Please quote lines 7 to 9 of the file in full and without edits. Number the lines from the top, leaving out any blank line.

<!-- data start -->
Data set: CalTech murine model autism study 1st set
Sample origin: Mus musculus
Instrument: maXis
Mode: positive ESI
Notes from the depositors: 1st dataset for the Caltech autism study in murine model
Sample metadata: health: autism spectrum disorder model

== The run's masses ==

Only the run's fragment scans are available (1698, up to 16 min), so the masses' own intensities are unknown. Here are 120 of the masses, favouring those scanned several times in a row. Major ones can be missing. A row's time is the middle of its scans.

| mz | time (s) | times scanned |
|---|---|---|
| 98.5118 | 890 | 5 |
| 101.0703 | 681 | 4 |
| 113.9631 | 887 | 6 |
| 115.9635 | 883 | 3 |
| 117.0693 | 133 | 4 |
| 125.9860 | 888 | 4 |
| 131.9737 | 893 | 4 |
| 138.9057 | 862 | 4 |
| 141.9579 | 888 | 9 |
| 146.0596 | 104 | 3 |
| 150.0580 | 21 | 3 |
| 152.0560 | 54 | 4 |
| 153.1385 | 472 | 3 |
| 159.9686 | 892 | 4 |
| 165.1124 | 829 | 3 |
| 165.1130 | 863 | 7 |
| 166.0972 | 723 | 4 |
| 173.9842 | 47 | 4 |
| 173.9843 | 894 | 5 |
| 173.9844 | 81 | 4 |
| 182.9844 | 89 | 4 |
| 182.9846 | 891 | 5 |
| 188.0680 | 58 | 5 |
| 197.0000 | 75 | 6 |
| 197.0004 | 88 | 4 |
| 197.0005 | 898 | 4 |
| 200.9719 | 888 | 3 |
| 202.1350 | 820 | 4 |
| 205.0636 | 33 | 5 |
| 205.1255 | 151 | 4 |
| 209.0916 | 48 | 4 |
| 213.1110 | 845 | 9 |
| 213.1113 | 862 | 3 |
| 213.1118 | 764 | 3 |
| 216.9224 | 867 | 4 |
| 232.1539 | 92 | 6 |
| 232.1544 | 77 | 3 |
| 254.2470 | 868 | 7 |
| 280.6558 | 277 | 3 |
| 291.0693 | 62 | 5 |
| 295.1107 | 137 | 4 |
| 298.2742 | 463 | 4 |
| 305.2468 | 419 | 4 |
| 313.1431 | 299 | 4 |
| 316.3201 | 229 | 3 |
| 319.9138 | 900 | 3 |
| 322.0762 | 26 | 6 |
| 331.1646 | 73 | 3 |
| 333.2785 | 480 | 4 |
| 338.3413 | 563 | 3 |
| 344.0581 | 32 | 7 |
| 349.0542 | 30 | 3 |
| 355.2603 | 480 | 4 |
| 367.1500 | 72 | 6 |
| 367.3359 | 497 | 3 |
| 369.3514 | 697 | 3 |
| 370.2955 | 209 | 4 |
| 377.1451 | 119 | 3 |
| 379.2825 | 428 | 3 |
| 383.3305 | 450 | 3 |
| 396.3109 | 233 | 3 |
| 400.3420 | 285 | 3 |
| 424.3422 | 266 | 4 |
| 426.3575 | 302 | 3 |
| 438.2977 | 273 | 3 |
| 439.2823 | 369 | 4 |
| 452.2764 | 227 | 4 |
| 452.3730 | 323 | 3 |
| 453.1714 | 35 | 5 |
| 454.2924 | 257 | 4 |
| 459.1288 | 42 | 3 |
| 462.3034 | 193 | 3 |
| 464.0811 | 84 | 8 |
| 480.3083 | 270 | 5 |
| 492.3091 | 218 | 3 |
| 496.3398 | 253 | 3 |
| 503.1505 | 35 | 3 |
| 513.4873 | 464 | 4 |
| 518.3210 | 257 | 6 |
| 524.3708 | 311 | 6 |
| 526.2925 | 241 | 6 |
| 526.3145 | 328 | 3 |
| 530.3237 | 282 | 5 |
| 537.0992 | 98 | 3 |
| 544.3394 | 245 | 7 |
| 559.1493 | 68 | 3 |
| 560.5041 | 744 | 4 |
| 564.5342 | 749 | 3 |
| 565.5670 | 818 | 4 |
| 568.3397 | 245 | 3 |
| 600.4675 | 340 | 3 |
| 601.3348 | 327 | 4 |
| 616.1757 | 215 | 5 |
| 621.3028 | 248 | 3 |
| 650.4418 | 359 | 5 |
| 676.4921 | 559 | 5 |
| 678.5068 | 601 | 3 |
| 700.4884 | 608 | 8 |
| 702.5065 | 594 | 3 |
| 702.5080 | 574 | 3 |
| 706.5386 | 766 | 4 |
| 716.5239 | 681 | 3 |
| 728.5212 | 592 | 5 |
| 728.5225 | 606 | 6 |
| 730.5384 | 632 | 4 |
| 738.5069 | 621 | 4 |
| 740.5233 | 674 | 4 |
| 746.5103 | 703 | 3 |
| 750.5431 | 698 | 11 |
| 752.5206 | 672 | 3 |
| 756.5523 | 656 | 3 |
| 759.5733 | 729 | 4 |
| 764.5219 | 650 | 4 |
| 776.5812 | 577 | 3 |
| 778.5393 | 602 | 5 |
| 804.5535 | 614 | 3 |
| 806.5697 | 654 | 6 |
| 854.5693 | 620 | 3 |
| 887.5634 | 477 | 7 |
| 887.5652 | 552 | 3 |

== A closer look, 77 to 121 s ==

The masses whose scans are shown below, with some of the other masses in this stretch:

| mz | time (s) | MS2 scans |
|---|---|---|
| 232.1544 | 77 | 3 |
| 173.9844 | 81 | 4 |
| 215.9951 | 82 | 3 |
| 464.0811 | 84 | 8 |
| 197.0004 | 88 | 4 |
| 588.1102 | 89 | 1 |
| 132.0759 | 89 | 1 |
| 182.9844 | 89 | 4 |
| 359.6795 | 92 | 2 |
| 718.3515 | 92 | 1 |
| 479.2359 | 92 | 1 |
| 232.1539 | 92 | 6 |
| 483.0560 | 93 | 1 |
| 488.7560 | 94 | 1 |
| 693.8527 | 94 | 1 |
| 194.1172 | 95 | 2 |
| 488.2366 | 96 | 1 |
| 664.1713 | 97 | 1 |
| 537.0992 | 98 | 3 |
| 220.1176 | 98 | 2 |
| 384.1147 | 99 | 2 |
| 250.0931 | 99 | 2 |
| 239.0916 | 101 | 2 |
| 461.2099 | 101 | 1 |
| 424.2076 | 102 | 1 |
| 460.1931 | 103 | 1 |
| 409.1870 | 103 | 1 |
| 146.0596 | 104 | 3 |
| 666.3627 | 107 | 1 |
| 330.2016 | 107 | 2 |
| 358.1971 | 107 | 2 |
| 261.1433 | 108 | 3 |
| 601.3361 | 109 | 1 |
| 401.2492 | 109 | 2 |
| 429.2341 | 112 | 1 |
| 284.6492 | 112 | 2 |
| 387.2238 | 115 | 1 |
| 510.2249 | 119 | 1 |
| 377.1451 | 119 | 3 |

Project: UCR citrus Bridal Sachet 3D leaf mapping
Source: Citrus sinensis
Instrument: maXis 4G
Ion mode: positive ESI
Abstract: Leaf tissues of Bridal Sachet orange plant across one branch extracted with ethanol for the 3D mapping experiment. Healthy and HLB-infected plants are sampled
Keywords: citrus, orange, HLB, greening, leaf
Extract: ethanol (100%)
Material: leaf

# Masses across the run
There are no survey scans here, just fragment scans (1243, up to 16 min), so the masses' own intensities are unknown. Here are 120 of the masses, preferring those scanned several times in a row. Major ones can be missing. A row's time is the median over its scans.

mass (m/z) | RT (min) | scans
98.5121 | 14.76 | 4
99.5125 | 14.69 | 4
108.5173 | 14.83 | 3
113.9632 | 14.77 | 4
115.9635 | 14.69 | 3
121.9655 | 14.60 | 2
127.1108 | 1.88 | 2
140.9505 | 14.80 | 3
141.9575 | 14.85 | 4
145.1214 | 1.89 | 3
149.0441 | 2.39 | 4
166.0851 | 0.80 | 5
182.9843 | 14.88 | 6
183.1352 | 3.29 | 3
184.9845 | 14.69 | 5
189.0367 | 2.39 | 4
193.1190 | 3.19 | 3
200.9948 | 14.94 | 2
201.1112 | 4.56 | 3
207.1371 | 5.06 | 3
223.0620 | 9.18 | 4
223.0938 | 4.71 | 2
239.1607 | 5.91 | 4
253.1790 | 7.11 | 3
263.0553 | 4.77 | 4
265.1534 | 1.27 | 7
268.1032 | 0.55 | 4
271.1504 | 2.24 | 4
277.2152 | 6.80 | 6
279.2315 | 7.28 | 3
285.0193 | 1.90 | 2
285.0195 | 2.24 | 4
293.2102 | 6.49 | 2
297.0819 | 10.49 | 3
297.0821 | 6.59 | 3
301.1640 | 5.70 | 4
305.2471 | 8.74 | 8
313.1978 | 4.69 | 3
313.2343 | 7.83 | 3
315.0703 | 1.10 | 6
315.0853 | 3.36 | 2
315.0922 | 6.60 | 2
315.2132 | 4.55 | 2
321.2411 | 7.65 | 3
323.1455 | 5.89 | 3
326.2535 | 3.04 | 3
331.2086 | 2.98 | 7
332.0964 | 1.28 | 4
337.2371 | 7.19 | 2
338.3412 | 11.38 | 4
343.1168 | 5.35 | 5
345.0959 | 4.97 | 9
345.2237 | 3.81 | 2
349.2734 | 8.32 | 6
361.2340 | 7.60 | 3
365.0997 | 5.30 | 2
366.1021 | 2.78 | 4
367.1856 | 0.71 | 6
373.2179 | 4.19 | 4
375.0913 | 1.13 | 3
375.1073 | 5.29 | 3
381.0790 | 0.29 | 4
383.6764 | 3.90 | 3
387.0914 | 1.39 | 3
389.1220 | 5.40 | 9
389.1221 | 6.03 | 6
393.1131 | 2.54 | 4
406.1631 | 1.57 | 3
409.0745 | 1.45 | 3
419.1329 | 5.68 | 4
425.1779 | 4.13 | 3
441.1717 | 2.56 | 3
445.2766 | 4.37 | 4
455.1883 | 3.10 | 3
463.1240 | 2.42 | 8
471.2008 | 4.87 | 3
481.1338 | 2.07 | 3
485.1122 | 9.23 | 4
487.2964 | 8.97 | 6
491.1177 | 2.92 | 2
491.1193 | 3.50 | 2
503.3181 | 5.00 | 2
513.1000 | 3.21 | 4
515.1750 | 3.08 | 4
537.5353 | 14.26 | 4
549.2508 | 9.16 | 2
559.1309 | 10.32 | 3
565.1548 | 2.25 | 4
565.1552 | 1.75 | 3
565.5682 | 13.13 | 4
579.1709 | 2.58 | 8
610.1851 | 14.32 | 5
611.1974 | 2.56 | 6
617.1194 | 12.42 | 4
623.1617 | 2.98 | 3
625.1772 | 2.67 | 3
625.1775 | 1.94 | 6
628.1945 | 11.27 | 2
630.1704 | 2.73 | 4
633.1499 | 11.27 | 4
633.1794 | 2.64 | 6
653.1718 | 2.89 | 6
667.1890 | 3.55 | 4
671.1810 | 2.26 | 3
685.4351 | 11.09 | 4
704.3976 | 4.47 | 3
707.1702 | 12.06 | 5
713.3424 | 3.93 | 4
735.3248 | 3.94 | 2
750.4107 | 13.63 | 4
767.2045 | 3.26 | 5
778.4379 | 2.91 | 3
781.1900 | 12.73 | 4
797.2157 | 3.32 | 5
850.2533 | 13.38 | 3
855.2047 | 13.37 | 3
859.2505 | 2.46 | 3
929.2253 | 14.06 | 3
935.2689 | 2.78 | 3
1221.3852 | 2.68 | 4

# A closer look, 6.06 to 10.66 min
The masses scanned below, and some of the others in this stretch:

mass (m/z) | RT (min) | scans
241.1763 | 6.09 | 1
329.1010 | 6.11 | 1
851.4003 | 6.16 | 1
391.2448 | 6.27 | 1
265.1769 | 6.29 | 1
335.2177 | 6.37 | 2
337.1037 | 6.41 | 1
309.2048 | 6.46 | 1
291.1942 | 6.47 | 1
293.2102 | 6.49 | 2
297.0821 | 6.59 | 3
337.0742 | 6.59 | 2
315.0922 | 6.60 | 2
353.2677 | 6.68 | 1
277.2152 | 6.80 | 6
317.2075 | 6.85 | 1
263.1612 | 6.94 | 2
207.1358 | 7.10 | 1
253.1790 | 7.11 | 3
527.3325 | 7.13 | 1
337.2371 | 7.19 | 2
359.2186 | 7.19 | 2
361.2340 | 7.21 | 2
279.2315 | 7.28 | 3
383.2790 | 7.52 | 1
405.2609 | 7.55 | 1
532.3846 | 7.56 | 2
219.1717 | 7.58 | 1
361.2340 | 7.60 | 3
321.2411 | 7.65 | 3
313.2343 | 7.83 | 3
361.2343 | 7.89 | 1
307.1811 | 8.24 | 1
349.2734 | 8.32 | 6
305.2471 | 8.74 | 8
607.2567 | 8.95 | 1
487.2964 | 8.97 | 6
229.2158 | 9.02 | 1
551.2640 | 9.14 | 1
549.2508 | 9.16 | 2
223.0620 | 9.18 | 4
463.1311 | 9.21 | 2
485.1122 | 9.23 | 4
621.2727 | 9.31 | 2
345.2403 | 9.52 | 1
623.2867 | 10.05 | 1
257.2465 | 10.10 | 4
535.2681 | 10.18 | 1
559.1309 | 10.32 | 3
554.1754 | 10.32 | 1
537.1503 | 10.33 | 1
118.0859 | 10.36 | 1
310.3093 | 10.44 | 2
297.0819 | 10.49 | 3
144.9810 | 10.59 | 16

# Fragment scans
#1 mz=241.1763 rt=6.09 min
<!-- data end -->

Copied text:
== The run's masses ==

Only the run's fragment scans are available (1698, up to 16 min), so the masses' own intensities are unknown. Here are 120 of the masses, favouring those scanned several times in a row. Major ones can be missing. A row's time is the middle of its scans.

| mz | time (s) | times scanned |